Baby Grant: 10 & 11-Month Update

This post may contain affiliate links. Read full disclosure.

Oh boy, how time flies!!

November came and went in 2 seconds, I swear!

…And I missed to post 10-month update. Oops.

But I’ll make it up to you with lots of pictures of our little boy! He’s truly less of a baby and more toddler nowadays, who loves to drive scooters with daddy…

It was ridiculously warm November here in North Dakota. We tried to enjoy it to fullest, going on walks, being out and about on the ranch, playing on playground, and soaking up all the sun!

And now we’re trapped inside all day every day, because is super cold out. We’re talking piles of snow everywhere and below zero temps! Brrr…

He was NOT impressed by snow at all. His first reaction was like meh… πŸ™‚

In November, we had some rough times… We went through separation anxiety, teething (4 upper teeth cut through all at the same time), and because of that he was fighting naps and extra clingy. BUT it’s all behind us now. It lasted only for a week or so, and now he’s back to his normal schedule and happy self.

  • Grant’s cruising around all over… around furniture or with his walker and super fast at it too. I have a feeling he’ll be walking pretty soon.
  • Daddy taught him how to crawl down the couch! We don’t leave him on the couch unsupervised though. But we’re confident that he can safely get down from the couch all by himself. It’s unbelievable how smart he is. He understands everything!
  • Speaking of which… Did I ever tell you that we’re raising him bilingual? Or maybe even trilingual?? I speak to him exclusively in Mongolian, and Garrat speaks only in English. It’s called “one parent, one language” method. And of course, we speak english when we’re all together. Sometimes, I speak to him in Russian and sing him Russian songs… So, the other day I asked Grant if he’s hungry and wants to eat (in Mongolian), and in response he moved his mouth, pretending he’s chewing!! Oh my gosh, the cutest thing ever!! Oh and he loves to play peekaboo any chance he gets. So fun!
  • He doesn’t like chunky food, but absolutely loves steak. Hmm, wonder why? πŸ˜‰ Eggs, oranges, banana, apples, M&Ms, fruit purees are among the things he loves! Do you see a trend here? Not a huge fan of veggies, and all of a sudden, he doesn’t like sweet potato too. At least, he likes beef, chicken, and any type of protein.
And now cuteness overload…

Thanks so much for reading.

Hi, I’m Shinee!

Welcome! I’m so happy you’re here! I believe anyone can cook restaurant-quality food at home! And my goal is to help you to become a confident cook with my easy-to-follow recipes with lots of tips and step-by-step photos.

Leave a comment

Your email address will not be published. Required fields are marked *

This site uses Akismet to reduce spam. Learn how your comment data is processed.


  1. I live that you are raising him bilingual (or multilingual). Both my husband and I are anglophone, though I can have a half-decent conversation in French, but being Canadian, that’s pretty normal. But because neither of us were from a strongly french-speaking background, as soon as the children were ready for school (Junior Kindergarten starts here in Intario when they are 4, or even 3 depending on when rheir birthday is), we enrolled them in a French Immersion school and by the time they finish JK, the teacher communicates in over 80% french. Now that they’re now in Grade 3 and 4, their french is really good. Their french immersion will continue until they graduate high school (we have a French imersion high school just minutes from us) and recieve a certificate for bilingualism. It opens so many more doors for them in the future when they can speak a couple languages. Those who are bilingual or multilingual often edge out competition with jobs and more importantly for us, a child who is learning or learns another language opens up a part of the brain that makes learning all sorts of other things easier for them. The same can be said for children who learn how to read music, which is just as much another language as French, Mongolian, etc. It wires their brains in such a way that they can absorb more, easier. That’s also why our children have also been taking piano lessons for almost as long as they’ve been in school. Music helps the ability to learn a new language and a new language enhances their ability to learn music, and both increase their learning of all things. I think you’re doing abgreat thing. Children at Grant’s age are like sponges, ready to absorb all they are surrounded by and by being surrounded by these 2 or 3 languages, he will pick it up naturally, no transition to learningnit later at all. It will be as normal to him as trying new foods. Seamless. Great stuff. He will benefit fromnit immensely, not to mention be able to directly communicate with his grandparents and extended family Β in Mongolia in their native tongue, which will be so special for them I’m sure. πŸ™‚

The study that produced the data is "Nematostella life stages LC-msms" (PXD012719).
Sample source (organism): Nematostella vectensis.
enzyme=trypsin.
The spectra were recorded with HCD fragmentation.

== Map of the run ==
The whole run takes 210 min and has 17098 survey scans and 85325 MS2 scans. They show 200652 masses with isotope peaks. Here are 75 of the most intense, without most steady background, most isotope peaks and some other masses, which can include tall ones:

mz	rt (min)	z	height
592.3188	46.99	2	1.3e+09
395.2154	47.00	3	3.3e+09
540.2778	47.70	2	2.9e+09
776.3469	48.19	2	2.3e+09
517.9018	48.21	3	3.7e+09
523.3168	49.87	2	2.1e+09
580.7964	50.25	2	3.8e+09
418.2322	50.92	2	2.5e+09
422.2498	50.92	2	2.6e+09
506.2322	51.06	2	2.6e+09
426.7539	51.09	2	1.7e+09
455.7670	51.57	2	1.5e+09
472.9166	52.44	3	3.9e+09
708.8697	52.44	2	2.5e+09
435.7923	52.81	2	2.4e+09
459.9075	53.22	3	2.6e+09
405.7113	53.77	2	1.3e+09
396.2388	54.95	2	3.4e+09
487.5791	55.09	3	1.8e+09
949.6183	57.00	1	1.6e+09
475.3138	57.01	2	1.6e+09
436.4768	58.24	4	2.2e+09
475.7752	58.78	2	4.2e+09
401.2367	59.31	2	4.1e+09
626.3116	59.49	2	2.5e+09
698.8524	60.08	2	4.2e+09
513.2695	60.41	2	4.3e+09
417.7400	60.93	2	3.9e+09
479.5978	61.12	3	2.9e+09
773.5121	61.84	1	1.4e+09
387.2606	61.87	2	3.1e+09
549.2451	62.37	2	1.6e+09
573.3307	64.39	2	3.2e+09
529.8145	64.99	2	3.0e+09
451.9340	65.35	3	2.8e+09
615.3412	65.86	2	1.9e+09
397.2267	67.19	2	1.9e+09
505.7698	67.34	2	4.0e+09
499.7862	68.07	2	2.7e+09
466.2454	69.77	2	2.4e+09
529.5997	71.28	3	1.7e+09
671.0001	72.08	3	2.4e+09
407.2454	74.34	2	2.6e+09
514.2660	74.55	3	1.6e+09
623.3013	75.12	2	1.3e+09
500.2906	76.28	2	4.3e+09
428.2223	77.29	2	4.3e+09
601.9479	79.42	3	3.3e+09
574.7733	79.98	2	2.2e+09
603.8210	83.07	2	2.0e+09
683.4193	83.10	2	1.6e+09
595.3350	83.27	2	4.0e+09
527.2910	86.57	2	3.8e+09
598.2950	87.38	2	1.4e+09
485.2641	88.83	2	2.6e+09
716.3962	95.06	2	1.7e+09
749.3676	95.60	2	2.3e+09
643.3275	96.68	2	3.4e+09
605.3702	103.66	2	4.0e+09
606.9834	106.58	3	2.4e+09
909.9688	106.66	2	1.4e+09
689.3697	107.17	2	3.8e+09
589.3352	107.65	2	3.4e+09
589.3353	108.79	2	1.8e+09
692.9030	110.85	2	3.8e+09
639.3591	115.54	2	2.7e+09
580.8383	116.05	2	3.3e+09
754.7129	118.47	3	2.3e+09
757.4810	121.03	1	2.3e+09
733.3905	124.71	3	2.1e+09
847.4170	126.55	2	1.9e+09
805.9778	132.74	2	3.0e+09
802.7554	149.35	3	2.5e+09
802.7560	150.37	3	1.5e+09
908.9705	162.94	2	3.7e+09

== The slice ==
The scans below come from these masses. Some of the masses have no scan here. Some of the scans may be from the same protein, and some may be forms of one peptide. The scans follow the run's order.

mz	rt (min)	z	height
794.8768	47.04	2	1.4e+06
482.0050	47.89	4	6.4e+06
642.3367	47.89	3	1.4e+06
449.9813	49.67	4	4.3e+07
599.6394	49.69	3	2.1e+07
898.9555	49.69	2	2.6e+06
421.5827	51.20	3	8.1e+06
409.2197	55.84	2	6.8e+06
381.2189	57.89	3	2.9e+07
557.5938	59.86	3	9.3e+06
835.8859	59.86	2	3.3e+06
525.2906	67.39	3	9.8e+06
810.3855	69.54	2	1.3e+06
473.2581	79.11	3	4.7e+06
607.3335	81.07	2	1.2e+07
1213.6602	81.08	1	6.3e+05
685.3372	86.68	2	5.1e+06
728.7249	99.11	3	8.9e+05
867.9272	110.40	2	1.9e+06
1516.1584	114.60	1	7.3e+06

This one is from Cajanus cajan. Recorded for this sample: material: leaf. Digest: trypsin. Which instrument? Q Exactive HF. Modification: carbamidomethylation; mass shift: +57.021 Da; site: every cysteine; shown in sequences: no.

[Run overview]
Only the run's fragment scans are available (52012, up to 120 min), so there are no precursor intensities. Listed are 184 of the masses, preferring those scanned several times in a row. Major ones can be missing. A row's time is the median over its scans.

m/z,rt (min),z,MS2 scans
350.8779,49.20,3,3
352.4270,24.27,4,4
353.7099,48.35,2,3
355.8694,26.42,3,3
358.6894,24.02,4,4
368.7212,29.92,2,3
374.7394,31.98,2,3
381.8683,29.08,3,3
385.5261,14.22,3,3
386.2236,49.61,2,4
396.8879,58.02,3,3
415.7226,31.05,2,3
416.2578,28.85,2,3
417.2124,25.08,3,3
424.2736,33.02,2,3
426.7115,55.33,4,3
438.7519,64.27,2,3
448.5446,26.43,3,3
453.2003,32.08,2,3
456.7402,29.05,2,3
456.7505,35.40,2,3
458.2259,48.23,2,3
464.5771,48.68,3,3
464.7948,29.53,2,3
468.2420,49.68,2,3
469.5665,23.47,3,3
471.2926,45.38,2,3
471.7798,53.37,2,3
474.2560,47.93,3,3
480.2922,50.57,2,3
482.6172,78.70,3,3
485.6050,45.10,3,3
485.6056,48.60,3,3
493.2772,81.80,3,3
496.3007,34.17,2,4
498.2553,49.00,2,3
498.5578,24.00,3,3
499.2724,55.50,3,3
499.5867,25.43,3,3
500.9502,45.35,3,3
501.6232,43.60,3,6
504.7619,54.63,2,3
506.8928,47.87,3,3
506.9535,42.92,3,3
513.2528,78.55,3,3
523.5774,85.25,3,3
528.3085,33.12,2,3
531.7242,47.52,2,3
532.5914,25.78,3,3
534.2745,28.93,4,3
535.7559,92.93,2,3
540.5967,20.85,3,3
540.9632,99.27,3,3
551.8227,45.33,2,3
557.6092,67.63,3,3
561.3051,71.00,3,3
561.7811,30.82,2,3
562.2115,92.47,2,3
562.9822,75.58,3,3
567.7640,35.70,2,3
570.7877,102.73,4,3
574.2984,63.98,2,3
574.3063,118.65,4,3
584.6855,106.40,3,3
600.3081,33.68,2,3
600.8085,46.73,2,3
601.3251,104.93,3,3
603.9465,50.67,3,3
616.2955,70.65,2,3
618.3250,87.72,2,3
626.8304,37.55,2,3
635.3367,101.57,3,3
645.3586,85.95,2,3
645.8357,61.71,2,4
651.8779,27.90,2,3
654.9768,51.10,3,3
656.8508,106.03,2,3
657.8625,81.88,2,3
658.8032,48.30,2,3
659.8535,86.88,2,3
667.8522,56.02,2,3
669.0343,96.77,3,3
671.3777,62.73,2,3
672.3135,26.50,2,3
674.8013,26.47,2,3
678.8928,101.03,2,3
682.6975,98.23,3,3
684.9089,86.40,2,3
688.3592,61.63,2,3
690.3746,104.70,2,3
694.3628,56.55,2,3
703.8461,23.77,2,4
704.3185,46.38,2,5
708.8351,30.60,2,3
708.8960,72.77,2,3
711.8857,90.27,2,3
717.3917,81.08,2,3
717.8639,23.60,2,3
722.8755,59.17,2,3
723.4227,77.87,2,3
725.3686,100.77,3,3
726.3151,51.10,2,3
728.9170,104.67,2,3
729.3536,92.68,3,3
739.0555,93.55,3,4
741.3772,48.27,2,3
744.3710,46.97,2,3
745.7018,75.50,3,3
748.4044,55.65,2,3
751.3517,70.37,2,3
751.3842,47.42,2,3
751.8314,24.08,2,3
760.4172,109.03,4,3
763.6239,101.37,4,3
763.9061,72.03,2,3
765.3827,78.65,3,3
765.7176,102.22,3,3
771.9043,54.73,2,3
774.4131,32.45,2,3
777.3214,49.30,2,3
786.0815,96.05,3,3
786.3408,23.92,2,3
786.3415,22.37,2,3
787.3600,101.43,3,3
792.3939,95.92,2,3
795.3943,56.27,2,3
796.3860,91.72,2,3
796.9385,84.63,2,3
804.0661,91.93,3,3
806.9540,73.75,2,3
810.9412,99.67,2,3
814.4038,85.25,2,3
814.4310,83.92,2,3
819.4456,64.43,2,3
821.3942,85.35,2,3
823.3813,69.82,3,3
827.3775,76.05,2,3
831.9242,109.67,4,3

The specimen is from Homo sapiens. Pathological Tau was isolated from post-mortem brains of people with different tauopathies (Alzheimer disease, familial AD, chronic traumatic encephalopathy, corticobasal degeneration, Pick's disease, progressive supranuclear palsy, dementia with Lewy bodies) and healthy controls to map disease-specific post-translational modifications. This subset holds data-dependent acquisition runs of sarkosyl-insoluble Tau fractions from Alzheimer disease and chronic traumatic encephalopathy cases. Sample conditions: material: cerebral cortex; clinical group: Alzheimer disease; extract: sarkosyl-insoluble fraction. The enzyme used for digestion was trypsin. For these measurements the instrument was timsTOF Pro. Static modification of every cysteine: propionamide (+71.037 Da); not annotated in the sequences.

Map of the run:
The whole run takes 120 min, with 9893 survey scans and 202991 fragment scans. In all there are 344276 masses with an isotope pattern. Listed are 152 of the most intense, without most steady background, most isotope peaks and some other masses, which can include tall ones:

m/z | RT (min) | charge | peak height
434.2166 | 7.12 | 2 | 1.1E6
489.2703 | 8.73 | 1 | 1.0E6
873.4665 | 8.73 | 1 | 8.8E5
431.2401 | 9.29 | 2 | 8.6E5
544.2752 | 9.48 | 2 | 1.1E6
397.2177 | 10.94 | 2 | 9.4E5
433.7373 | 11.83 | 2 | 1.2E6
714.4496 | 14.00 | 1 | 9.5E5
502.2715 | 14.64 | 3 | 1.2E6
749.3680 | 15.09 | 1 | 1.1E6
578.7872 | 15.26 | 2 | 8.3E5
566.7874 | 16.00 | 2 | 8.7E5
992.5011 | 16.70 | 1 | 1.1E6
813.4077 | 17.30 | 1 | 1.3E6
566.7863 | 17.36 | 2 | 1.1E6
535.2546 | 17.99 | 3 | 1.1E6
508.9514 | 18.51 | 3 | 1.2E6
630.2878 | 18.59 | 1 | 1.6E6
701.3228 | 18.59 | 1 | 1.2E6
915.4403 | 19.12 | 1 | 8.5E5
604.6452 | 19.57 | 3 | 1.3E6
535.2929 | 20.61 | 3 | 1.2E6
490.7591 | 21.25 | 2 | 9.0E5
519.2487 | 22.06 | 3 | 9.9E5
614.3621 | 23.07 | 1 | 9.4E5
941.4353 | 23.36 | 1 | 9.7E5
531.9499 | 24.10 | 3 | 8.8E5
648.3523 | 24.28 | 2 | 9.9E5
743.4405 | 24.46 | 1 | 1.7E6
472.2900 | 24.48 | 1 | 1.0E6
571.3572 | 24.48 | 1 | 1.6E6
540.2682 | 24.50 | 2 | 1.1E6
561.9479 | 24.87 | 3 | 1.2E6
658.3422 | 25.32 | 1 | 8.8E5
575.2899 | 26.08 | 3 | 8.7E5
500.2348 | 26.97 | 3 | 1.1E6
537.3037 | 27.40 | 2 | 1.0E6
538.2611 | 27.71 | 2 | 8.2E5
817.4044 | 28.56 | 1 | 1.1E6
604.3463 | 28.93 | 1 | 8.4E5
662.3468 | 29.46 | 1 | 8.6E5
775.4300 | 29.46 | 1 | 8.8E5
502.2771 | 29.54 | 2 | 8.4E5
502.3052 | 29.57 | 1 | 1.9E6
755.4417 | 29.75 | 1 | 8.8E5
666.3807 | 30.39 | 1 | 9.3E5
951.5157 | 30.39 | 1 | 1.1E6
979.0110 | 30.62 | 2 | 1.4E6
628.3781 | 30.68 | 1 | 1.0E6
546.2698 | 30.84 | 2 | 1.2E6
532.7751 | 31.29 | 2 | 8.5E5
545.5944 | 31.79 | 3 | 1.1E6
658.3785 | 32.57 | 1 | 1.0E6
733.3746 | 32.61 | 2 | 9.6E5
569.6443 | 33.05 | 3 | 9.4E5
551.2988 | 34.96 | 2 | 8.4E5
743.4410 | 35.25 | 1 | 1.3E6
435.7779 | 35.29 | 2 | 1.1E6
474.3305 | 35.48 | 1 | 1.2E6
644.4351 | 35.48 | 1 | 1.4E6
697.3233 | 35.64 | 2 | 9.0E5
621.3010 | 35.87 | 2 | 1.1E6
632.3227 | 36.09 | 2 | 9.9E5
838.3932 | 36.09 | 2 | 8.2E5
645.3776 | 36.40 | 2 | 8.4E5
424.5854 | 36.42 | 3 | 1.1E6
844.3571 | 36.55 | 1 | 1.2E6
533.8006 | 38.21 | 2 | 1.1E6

1. Ugh, so sorry about the spelling errors. I really dislike the electronic keyboard of an iPhone but I had to give up my Blackberry because I have an illness that is very similar to Lupus (easiest way to describe my rare genetic disorder) and my thumbs couldn’t handle the pressure needed to press a button on the actual keypad on a Blackberry. It’s so embarrassing to re-read a post of mine but I blame it on my fat thumbs, my iPhone and my joint issues (or I’d rather blame them…lol). πŸ˜‰

    2. Yeah, raising my baby bilingual has soooo many advantages and it’s a priority for me. He understands Mongolian so well right now. And no worries about the typos, typing on a phone is always a challenge for me too.

  2. What a beautiful family! Grant is just too cute for words. I wish you all the very best for the Holiday Season and many blessings in 2017. Thank you always for sharing your family stories and wonderful recipes.